What champions are made of

I’ve finally figured it out.
Actually, not true. I’ve known about it for a while now. But there is a palpable sense of ‘knowing’ that hit me recently that tells me the answer to the most pressing question that is plaguing all our minds, messing with our sleep patterns, and generally causing us general discomfort.
The question is, of course, what does it take to make a champion? (See? Doesn’t this question bother you?) By champion I don’t mean some evangelist or something that IT companies nowadays keep tagging their most enthusiastic personnel i.e. Java Evangelist, Microsoft Vista Product Champion, etc. No. I mean the ultimate in sporting excellence. Champion with a capital C.
I mean, take a look around you. Roger Federer is at the top of his game, and nobody comes close within touching distance of what he has achieved. Tiger Woods is another prime example. Now him I’ll talk about a bit later. And in my favourite sport badminton, the top dog happens to be a rather arrogant chap named Lin Dan. Women’s golf – Annika Soremstam. All these people have something in common – they win. And they keep winning.
You see, I’m baffled by the inadequacies of the Malaysian badminton team. The Malaysian hockey team. (I’m tempted to say Malaysian football team, but let’s be honest here – whom are we kidding? I’d sooner pay more attention to MyTeam than to bat an eyelash at what the national team is doing).
I simply do not understand. For years I’ve been puzzled by this weirdness. Take the badminton team. Our players are brilliant. Let’s face it – they are actually pretty damn good technically. They have all the strokes, footwork, wristwork, skills, shots, even the damn t-shirts down to pat. I’m of the opinion that our best players are as good as or even better than the top players of the world. Actually, I believe this to be true of all head-to-head sports – the top players of the world are separated in the skills department by a factor of less than the width of a molecule. They are so close it doesn’t bear mentioning.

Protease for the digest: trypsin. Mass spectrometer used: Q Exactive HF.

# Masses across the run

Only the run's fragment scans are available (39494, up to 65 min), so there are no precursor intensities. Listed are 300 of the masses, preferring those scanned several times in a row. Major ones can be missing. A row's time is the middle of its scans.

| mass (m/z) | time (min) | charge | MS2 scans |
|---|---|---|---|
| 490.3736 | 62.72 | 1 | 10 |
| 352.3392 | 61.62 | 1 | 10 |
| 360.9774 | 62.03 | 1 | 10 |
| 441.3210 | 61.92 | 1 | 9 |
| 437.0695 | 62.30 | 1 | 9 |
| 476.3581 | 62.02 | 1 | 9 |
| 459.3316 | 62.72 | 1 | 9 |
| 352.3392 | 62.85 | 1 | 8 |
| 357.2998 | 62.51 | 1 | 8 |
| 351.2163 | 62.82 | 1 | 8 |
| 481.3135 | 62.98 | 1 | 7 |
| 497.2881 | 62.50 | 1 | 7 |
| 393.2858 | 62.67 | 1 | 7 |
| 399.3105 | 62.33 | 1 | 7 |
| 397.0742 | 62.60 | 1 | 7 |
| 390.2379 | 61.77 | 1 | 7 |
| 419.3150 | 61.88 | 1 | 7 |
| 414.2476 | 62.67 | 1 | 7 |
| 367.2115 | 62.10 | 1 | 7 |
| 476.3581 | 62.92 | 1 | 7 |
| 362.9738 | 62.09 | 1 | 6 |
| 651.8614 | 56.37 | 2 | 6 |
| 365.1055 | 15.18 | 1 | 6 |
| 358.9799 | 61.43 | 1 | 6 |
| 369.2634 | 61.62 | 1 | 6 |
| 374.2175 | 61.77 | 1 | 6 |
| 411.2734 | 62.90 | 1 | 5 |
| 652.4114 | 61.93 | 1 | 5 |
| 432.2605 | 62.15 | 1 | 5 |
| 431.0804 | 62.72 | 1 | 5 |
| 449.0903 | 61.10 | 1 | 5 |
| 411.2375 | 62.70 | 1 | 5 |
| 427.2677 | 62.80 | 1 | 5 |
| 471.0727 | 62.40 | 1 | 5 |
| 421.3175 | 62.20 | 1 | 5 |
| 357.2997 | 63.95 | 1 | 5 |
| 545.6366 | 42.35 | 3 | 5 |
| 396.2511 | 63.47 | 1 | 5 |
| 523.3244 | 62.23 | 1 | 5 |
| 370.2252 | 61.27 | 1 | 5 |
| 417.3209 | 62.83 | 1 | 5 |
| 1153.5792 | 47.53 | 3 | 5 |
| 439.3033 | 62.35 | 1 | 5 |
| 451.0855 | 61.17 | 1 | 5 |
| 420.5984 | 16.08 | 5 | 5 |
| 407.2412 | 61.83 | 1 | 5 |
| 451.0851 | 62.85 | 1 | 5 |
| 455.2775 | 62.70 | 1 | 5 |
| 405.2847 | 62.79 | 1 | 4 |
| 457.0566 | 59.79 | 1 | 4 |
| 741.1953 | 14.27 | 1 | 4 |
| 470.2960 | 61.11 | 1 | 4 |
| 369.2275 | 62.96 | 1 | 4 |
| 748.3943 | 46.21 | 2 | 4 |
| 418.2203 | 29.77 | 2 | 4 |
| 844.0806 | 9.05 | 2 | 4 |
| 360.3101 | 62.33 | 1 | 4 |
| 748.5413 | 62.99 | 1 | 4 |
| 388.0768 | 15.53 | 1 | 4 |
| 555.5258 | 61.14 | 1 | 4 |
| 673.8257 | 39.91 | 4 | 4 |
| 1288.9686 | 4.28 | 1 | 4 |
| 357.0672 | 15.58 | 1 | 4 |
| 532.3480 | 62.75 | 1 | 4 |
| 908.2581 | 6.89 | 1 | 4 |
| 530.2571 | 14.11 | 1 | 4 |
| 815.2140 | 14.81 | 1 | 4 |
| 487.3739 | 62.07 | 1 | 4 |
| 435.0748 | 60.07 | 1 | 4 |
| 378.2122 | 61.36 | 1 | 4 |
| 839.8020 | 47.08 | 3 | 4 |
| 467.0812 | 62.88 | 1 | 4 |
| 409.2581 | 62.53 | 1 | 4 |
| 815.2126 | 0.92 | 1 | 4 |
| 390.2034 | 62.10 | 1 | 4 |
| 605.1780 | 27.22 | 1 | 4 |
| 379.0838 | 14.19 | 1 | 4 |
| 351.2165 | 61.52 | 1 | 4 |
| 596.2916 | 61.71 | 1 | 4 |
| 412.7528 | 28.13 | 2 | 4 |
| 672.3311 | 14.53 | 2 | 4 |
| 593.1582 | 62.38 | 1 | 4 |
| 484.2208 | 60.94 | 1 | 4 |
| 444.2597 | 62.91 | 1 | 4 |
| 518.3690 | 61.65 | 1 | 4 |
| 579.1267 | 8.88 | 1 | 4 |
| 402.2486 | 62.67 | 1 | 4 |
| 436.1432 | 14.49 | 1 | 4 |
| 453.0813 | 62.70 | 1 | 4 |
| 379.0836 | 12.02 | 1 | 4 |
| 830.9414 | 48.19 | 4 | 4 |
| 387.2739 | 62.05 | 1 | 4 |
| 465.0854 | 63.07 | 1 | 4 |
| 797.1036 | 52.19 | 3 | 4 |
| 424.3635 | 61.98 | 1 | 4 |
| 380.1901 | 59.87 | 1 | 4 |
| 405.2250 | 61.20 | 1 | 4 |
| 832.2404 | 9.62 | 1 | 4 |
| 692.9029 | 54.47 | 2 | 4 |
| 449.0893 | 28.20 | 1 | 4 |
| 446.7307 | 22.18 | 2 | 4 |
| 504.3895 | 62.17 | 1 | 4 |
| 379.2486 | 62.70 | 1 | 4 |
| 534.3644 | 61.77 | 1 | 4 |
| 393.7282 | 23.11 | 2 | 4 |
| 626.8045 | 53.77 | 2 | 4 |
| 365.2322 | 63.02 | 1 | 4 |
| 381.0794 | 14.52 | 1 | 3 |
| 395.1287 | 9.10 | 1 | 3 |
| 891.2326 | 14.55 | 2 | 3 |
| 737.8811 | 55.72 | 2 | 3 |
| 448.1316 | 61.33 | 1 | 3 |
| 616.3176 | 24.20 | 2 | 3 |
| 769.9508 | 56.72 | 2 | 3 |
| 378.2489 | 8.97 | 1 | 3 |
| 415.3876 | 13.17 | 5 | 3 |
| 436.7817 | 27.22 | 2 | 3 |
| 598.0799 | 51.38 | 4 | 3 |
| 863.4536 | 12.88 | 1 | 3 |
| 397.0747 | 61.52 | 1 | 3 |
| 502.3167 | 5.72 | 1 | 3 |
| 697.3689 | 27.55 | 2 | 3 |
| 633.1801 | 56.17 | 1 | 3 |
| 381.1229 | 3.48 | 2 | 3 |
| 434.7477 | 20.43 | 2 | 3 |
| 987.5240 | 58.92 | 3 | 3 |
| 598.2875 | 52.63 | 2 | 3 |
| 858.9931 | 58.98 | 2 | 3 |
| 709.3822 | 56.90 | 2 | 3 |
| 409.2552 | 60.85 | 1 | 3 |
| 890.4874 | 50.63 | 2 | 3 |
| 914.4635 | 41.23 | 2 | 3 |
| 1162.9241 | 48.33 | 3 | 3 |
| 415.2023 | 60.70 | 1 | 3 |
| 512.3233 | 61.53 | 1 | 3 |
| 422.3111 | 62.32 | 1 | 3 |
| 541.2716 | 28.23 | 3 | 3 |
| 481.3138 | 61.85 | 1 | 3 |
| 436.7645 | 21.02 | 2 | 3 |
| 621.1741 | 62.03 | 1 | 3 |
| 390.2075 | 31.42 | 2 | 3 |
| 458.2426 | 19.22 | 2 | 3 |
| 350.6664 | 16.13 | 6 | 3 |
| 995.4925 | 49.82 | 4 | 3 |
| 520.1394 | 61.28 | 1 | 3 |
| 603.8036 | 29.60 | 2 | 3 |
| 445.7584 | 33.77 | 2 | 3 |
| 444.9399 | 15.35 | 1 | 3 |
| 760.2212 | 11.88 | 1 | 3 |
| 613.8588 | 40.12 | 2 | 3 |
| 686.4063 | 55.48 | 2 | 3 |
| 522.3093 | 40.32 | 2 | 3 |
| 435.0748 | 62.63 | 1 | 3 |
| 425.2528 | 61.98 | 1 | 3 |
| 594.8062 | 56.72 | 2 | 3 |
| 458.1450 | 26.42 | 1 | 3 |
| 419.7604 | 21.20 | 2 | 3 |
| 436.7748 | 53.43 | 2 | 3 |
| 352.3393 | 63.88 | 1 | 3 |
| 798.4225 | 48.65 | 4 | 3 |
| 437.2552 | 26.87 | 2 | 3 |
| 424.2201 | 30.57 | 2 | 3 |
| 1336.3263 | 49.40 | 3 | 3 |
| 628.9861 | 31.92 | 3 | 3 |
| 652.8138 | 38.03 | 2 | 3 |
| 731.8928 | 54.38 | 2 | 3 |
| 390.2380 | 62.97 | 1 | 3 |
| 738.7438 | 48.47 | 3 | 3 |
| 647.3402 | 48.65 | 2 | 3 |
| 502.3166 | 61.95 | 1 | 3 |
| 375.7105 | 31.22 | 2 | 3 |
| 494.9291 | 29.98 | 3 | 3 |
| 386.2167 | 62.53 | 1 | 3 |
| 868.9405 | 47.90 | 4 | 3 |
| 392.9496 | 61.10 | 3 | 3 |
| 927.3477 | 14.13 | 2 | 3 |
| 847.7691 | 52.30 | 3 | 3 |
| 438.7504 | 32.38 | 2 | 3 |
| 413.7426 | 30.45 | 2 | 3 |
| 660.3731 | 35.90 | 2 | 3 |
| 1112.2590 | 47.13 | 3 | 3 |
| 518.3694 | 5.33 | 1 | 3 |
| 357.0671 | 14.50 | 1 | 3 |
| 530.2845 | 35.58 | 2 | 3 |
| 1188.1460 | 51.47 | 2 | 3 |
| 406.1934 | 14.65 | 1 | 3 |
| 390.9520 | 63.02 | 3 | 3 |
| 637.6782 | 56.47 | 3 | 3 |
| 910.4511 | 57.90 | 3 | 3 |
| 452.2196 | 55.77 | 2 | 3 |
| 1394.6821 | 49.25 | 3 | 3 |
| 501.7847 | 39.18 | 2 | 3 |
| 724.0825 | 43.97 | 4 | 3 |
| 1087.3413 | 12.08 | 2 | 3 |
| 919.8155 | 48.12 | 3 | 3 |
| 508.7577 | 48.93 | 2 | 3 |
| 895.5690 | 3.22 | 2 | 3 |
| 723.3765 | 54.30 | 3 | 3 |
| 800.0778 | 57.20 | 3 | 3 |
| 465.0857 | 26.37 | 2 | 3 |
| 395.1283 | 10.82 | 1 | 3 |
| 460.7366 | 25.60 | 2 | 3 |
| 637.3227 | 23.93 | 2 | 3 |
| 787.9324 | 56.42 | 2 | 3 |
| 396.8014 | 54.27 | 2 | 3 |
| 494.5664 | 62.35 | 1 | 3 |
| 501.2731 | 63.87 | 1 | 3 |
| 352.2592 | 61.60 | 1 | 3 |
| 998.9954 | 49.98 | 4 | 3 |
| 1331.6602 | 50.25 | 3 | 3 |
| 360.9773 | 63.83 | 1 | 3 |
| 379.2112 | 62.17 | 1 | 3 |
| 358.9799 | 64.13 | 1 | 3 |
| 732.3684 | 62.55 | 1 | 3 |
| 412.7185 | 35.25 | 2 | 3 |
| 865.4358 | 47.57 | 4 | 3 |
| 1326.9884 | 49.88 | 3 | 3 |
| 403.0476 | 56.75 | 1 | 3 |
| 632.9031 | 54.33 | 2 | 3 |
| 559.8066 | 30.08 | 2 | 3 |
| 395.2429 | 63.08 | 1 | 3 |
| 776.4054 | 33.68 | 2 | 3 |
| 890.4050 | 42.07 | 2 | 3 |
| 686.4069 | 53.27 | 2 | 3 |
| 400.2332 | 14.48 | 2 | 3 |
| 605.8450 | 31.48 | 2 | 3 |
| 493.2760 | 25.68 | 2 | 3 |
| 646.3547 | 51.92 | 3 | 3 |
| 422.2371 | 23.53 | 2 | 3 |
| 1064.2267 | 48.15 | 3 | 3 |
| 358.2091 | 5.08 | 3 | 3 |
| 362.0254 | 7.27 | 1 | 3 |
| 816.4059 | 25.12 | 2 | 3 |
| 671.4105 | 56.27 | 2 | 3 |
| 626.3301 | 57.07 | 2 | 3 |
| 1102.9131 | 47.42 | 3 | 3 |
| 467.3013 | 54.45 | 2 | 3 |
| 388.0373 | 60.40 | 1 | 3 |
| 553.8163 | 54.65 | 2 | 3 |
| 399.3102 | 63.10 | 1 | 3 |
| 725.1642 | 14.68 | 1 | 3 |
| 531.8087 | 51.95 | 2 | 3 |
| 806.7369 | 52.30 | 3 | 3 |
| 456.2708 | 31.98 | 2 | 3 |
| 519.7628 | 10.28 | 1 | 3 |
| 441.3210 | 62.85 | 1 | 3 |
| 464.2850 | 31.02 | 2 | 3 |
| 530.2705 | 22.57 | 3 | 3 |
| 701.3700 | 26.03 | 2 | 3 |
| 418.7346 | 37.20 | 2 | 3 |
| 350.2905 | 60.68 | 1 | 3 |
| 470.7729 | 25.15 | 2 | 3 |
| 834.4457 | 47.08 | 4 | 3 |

HOWEVER. However, there are people like the ones I mentioned above who keep on winning. What is it that keeps tipping the winds in their favour?
The answer: mental toughness. Champions simply think differently. They have a different mindset. They don’t exist on the same plane of consciousness as lesser players (okay, that was stretching it a bit. I’m rambling okay, stick with me).
I believe that the difference between a champion and a wannabe champion is the way they think their way through a match. It can be very simple – the champion focuses on the prize, and blocks everything out except the prize. Like Rand Al-thor in Robert Jordan’s Wheel of Time, they focus on the ‘flame’. Or it can be the ability to withstand pressure – especially when matches come down the wire. Or it can be more complicated that that, although I can find no examples for complicated champion thinking because I think simply and I’m not a champion of anything yet. But you get the point.
Tiger said something recently at World Golf Championships Bridgestone Invitational 2006 that resonated with what I was feeling: “My body took me out of the tournament and my mind will bring me back in it,” he said, when asked what his attitude had been after a very bad second round. “I didn’t hit the ball good and my [putting] speed wasn’t good early, but the mind is powerful enough to tell the body what to do.” He went on to get within 1 shot of the leader the next day, and won it eventually.